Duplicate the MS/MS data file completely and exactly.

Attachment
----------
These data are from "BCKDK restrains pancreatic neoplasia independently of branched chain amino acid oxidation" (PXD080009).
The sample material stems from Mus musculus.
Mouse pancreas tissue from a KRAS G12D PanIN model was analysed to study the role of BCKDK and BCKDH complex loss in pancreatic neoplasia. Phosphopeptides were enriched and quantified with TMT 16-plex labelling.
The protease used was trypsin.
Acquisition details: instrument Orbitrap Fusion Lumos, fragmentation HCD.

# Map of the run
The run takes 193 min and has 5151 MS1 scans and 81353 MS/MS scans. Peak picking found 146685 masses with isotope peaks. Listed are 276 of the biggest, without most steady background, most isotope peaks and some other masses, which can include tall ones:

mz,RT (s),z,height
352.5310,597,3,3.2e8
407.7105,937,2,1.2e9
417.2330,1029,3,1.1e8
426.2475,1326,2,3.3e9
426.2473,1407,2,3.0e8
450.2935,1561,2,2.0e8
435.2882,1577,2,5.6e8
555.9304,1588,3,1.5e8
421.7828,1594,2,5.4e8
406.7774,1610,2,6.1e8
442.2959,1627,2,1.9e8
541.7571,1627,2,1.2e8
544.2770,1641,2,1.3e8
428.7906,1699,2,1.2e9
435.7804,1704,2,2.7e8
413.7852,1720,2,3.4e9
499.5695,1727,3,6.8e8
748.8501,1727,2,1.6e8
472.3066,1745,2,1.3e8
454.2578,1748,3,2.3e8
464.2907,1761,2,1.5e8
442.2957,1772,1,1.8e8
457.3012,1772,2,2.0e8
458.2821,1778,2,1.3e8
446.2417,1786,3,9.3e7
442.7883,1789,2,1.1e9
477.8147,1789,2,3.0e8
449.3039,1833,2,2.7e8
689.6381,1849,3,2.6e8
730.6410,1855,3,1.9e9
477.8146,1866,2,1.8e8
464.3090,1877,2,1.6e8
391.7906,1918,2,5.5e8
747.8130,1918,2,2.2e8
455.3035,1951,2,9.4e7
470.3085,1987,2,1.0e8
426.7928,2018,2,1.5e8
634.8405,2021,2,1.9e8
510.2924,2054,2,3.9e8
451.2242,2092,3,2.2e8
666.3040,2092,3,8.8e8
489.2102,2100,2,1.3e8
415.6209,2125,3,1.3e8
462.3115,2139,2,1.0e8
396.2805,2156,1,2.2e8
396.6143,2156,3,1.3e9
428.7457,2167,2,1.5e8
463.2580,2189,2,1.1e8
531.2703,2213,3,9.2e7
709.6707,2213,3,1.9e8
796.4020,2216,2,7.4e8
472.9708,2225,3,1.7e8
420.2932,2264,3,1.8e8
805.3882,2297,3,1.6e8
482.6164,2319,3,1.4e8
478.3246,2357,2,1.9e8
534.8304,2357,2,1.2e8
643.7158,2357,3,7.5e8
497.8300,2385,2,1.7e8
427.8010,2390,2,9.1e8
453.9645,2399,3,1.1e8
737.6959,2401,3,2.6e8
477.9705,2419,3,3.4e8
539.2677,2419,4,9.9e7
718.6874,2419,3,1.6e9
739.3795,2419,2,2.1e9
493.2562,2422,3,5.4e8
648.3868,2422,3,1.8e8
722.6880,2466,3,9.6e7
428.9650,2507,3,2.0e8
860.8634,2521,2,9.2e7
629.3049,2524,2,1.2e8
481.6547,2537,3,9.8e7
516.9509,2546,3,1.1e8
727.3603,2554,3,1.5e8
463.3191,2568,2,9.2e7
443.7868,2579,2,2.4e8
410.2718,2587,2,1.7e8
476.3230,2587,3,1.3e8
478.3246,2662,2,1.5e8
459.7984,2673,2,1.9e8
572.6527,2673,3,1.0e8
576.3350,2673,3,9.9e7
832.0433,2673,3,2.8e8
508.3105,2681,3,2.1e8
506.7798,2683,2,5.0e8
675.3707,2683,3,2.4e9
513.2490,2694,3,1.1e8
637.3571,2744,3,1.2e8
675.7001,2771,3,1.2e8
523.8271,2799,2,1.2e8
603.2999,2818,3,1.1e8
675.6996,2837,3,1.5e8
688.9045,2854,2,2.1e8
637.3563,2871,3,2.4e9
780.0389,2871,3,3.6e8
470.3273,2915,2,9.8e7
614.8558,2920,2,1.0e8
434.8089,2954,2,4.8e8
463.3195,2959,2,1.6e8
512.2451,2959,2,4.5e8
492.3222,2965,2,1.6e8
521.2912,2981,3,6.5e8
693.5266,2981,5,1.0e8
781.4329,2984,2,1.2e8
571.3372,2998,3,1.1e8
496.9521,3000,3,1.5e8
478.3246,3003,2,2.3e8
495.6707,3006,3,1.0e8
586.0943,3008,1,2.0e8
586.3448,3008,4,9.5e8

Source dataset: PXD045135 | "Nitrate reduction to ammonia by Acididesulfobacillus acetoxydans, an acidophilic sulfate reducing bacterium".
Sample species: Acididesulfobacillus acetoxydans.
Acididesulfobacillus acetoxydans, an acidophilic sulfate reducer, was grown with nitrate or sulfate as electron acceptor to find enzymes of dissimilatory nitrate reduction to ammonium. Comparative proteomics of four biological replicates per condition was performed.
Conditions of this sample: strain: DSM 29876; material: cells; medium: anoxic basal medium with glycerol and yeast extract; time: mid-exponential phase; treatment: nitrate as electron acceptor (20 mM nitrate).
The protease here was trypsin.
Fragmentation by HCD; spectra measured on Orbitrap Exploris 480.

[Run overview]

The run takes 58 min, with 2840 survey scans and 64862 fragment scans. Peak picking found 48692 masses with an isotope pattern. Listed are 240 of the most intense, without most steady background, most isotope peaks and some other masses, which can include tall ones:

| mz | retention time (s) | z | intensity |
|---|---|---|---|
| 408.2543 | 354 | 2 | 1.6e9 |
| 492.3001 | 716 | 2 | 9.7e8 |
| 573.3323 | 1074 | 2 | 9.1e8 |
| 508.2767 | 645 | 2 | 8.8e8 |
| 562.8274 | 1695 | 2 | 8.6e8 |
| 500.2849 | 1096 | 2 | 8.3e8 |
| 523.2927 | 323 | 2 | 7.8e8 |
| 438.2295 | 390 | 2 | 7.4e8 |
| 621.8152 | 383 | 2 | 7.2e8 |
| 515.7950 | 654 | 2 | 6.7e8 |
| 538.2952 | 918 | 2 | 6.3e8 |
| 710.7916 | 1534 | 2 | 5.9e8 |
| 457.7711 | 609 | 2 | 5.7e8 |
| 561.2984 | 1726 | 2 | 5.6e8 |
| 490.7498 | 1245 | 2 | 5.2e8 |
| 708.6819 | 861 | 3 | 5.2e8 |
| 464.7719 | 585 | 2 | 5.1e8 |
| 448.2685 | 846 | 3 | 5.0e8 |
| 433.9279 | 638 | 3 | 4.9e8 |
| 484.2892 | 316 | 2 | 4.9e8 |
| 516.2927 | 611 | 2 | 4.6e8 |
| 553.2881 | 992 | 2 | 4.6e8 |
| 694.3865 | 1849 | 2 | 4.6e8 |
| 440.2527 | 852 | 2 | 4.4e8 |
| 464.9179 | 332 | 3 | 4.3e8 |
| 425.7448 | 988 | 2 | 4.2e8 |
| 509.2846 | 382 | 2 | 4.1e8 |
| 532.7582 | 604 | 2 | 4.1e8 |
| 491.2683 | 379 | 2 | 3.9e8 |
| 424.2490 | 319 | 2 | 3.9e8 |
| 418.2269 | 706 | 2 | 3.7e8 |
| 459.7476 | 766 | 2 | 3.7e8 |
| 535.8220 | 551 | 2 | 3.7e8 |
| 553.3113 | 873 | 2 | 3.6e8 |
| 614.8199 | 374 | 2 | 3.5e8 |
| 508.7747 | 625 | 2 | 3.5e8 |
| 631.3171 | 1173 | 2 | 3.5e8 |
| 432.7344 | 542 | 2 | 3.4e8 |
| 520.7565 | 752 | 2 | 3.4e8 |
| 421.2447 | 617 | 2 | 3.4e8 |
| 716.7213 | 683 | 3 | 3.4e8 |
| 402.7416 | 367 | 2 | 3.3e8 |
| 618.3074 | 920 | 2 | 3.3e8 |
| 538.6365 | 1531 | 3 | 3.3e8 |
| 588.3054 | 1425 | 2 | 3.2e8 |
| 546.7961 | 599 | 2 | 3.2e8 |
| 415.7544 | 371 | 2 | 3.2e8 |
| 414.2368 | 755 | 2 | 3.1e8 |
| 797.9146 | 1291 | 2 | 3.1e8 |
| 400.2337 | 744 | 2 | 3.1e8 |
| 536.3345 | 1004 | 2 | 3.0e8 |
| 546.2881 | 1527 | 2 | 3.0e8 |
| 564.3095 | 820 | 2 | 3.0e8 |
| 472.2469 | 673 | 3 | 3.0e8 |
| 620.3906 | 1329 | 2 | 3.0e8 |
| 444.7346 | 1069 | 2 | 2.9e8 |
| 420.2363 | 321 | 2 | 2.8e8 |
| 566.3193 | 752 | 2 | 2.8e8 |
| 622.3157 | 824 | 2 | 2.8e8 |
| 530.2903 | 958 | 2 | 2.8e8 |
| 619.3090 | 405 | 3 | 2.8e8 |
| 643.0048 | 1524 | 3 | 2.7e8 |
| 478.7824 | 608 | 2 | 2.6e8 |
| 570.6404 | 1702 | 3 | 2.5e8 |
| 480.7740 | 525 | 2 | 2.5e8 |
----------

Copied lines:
These data are from "BCKDK restrains pancreatic neoplasia independently of branched chain amino acid oxidation" (PXD080009).
The sample material stems from Mus musculus.
Mouse pancreas tissue from a KRAS G12D PanIN model was analysed to study the role of BCKDK and BCKDH complex loss in pancreatic neoplasia. Phosphopeptides were enriched and quantified with TMT 16-plex labelling.
The protease used was trypsin.
Acquisition details: instrument Orbitrap Fusion Lumos, fragmentation HCD.

# Map of the run
The run takes 193 min and has 5151 MS1 scans and 81353 MS/MS scans. Peak picking found 146685 masses with isotope peaks. Listed are 276 of the biggest, without most steady background, most isotope peaks and some other masses, which can include tall ones:

mz,RT (s),z,height
352.5310,597,3,3.2e8
407.7105,937,2,1.2e9
417.2330,1029,3,1.1e8
426.2475,1326,2,3.3e9
426.2473,1407,2,3.0e8
450.2935,1561,2,2.0e8
435.2882,1577,2,5.6e8
555.9304,1588,3,1.5e8
421.7828,1594,2,5.4e8
406.7774,1610,2,6.1e8
442.2959,1627,2,1.9e8
541.7571,1627,2,1.2e8
544.2770,1641,2,1.3e8
428.7906,1699,2,1.2e9
435.7804,1704,2,2.7e8
413.7852,1720,2,3.4e9
499.5695,1727,3,6.8e8
748.8501,1727,2,1.6e8
472.3066,1745,2,1.3e8
454.2578,1748,3,2.3e8
464.2907,1761,2,1.5e8
442.2957,1772,1,1.8e8
457.3012,1772,2,2.0e8
458.2821,1778,2,1.3e8
446.2417,1786,3,9.3e7
442.7883,1789,2,1.1e9
477.8147,1789,2,3.0e8
449.3039,1833,2,2.7e8
689.6381,1849,3,2.6e8
730.6410,1855,3,1.9e9
477.8146,1866,2,1.8e8
464.3090,1877,2,1.6e8
391.7906,1918,2,5.5e8
747.8130,1918,2,2.2e8
455.3035,1951,2,9.4e7
470.3085,1987,2,1.0e8
426.7928,2018,2,1.5e8
634.8405,2021,2,1.9e8
510.2924,2054,2,3.9e8
451.2242,2092,3,2.2e8
666.3040,2092,3,8.8e8
489.2102,2100,2,1.3e8
415.6209,2125,3,1.3e8
462.3115,2139,2,1.0e8
396.2805,2156,1,2.2e8
396.6143,2156,3,1.3e9
428.7457,2167,2,1.5e8
463.2580,2189,2,1.1e8
531.2703,2213,3,9.2e7
709.6707,2213,3,1.9e8
796.4020,2216,2,7.4e8
472.9708,2225,3,1.7e8
420.2932,2264,3,1.8e8
805.3882,2297,3,1.6e8
482.6164,2319,3,1.4e8
478.3246,2357,2,1.9e8
534.8304,2357,2,1.2e8
643.7158,2357,3,7.5e8
497.8300,2385,2,1.7e8
427.8010,2390,2,9.1e8
453.9645,2399,3,1.1e8
737.6959,2401,3,2.6e8
477.9705,2419,3,3.4e8
539.2677,2419,4,9.9e7
718.6874,2419,3,1.6e9
739.3795,2419,2,2.1e9
493.2562,2422,3,5.4e8
648.3868,2422,3,1.8e8
722.6880,2466,3,9.6e7
428.9650,2507,3,2.0e8
860.8634,2521,2,9.2e7
629.3049,2524,2,1.2e8
481.6547,2537,3,9.8e7
516.9509,2546,3,1.1e8
727.3603,2554,3,1.5e8
463.3191,2568,2,9.2e7
443.7868,2579,2,2.4e8
410.2718,2587,2,1.7e8
476.3230,2587,3,1.3e8
478.3246,2662,2,1.5e8
459.7984,2673,2,1.9e8
572.6527,2673,3,1.0e8
576.3350,2673,3,9.9e7
832.0433,2673,3,2.8e8
508.3105,2681,3,2.1e8
506.7798,2683,2,5.0e8
675.3707,2683,3,2.4e9
513.2490,2694,3,1.1e8
637.3571,2744,3,1.2e8
675.7001,2771,3,1.2e8
523.8271,2799,2,1.2e8
603.2999,2818,3,1.1e8
675.6996,2837,3,1.5e8
688.9045,2854,2,2.1e8
637.3563,2871,3,2.4e9
780.0389,2871,3,3.6e8
470.3273,2915,2,9.8e7
614.8558,2920,2,1.0e8
434.8089,2954,2,4.8e8
463.3195,2959,2,1.6e8
512.2451,2959,2,4.5e8
492.3222,2965,2,1.6e8
521.2912,2981,3,6.5e8
693.5266,2981,5,1.0e8
781.4329,2984,2,1.2e8
571.3372,2998,3,1.1e8
496.9521,3000,3,1.5e8
478.3246,3003,2,2.3e8
495.6707,3006,3,1.0e8
586.0943,3008,1,2.0e8
586.3448,3008,4,9.5e8

Source dataset: PXD045135 | "Nitrate reduction to ammonia by Acididesulfobacillus acetoxydans, an acidophilic sulfate reducing bacterium".
Sample species: Acididesulfobacillus acetoxydans.
Acididesulfobacillus acetoxydans, an acidophilic sulfate reducer, was grown with nitrate or sulfate as electron acceptor to find enzymes of dissimilatory nitrate reduction to ammonium. Comparative proteomics of four biological replicates per condition was performed.
Conditions of this sample: strain: DSM 29876; material: cells; medium: anoxic basal medium with glycerol and yeast extract; time: mid-exponential phase; treatment: nitrate as electron acceptor (20 mM nitrate).
The protease here was trypsin.
Fragmentation by HCD; spectra measured on Orbitrap Exploris 480.

[Run overview]

The run takes 58 min, with 2840 survey scans and 64862 fragment scans. Peak picking found 48692 masses with an isotope pattern. Listed are 240 of the most intense, without most steady background, most isotope peaks and some other masses, which can include tall ones:

| mz | retention time (s) | z | intensity |
|---|---|---|---|
| 408.2543 | 354 | 2 | 1.6e9 |
| 492.3001 | 716 | 2 | 9.7e8 |
| 573.3323 | 1074 | 2 | 9.1e8 |
| 508.2767 | 645 | 2 | 8.8e8 |
| 562.8274 | 1695 | 2 | 8.6e8 |
| 500.2849 | 1096 | 2 | 8.3e8 |
| 523.2927 | 323 | 2 | 7.8e8 |
| 438.2295 | 390 | 2 | 7.4e8 |
| 621.8152 | 383 | 2 | 7.2e8 |
| 515.7950 | 654 | 2 | 6.7e8 |
| 538.2952 | 918 | 2 | 6.3e8 |
| 710.7916 | 1534 | 2 | 5.9e8 |
| 457.7711 | 609 | 2 | 5.7e8 |
| 561.2984 | 1726 | 2 | 5.6e8 |
| 490.7498 | 1245 | 2 | 5.2e8 |
| 708.6819 | 861 | 3 | 5.2e8 |
| 464.7719 | 585 | 2 | 5.1e8 |
| 448.2685 | 846 | 3 | 5.0e8 |
| 433.9279 | 638 | 3 | 4.9e8 |
| 484.2892 | 316 | 2 | 4.9e8 |
| 516.2927 | 611 | 2 | 4.6e8 |
| 553.2881 | 992 | 2 | 4.6e8 |
| 694.3865 | 1849 | 2 | 4.6e8 |
| 440.2527 | 852 | 2 | 4.4e8 |
| 464.9179 | 332 | 3 | 4.3e8 |
| 425.7448 | 988 | 2 | 4.2e8 |
| 509.2846 | 382 | 2 | 4.1e8 |
| 532.7582 | 604 | 2 | 4.1e8 |
| 491.2683 | 379 | 2 | 3.9e8 |
| 424.2490 | 319 | 2 | 3.9e8 |
| 418.2269 | 706 | 2 | 3.7e8 |
| 459.7476 | 766 | 2 | 3.7e8 |
| 535.8220 | 551 | 2 | 3.7e8 |
| 553.3113 | 873 | 2 | 3.6e8 |
| 614.8199 | 374 | 2 | 3.5e8 |
| 508.7747 | 625 | 2 | 3.5e8 |
| 631.3171 | 1173 | 2 | 3.5e8 |
| 432.7344 | 542 | 2 | 3.4e8 |
| 520.7565 | 752 | 2 | 3.4e8 |
| 421.2447 | 617 | 2 | 3.4e8 |
| 716.7213 | 683 | 3 | 3.4e8 |
| 402.7416 | 367 | 2 | 3.3e8 |
| 618.3074 | 920 | 2 | 3.3e8 |
| 538.6365 | 1531 | 3 | 3.3e8 |
| 588.3054 | 1425 | 2 | 3.2e8 |
| 546.7961 | 599 | 2 | 3.2e8 |
| 415.7544 | 371 | 2 | 3.2e8 |
| 414.2368 | 755 | 2 | 3.1e8 |
| 797.9146 | 1291 | 2 | 3.1e8 |
| 400.2337 | 744 | 2 | 3.1e8 |
| 536.3345 | 1004 | 2 | 3.0e8 |
| 546.2881 | 1527 | 2 | 3.0e8 |
| 564.3095 | 820 | 2 | 3.0e8 |
| 472.2469 | 673 | 3 | 3.0e8 |
| 620.3906 | 1329 | 2 | 3.0e8 |
| 444.7346 | 1069 | 2 | 2.9e8 |
| 420.2363 | 321 | 2 | 2.8e8 |
| 566.3193 | 752 | 2 | 2.8e8 |
| 622.3157 | 824 | 2 | 2.8e8 |
| 530.2903 | 958 | 2 | 2.8e8 |
| 619.3090 | 405 | 3 | 2.8e8 |
| 643.0048 | 1524 | 3 | 2.7e8 |
| 478.7824 | 608 | 2 | 2.6e8 |
| 570.6404 | 1702 | 3 | 2.5e8 |
| 480.7740 | 525 | 2 | 2.5e8 |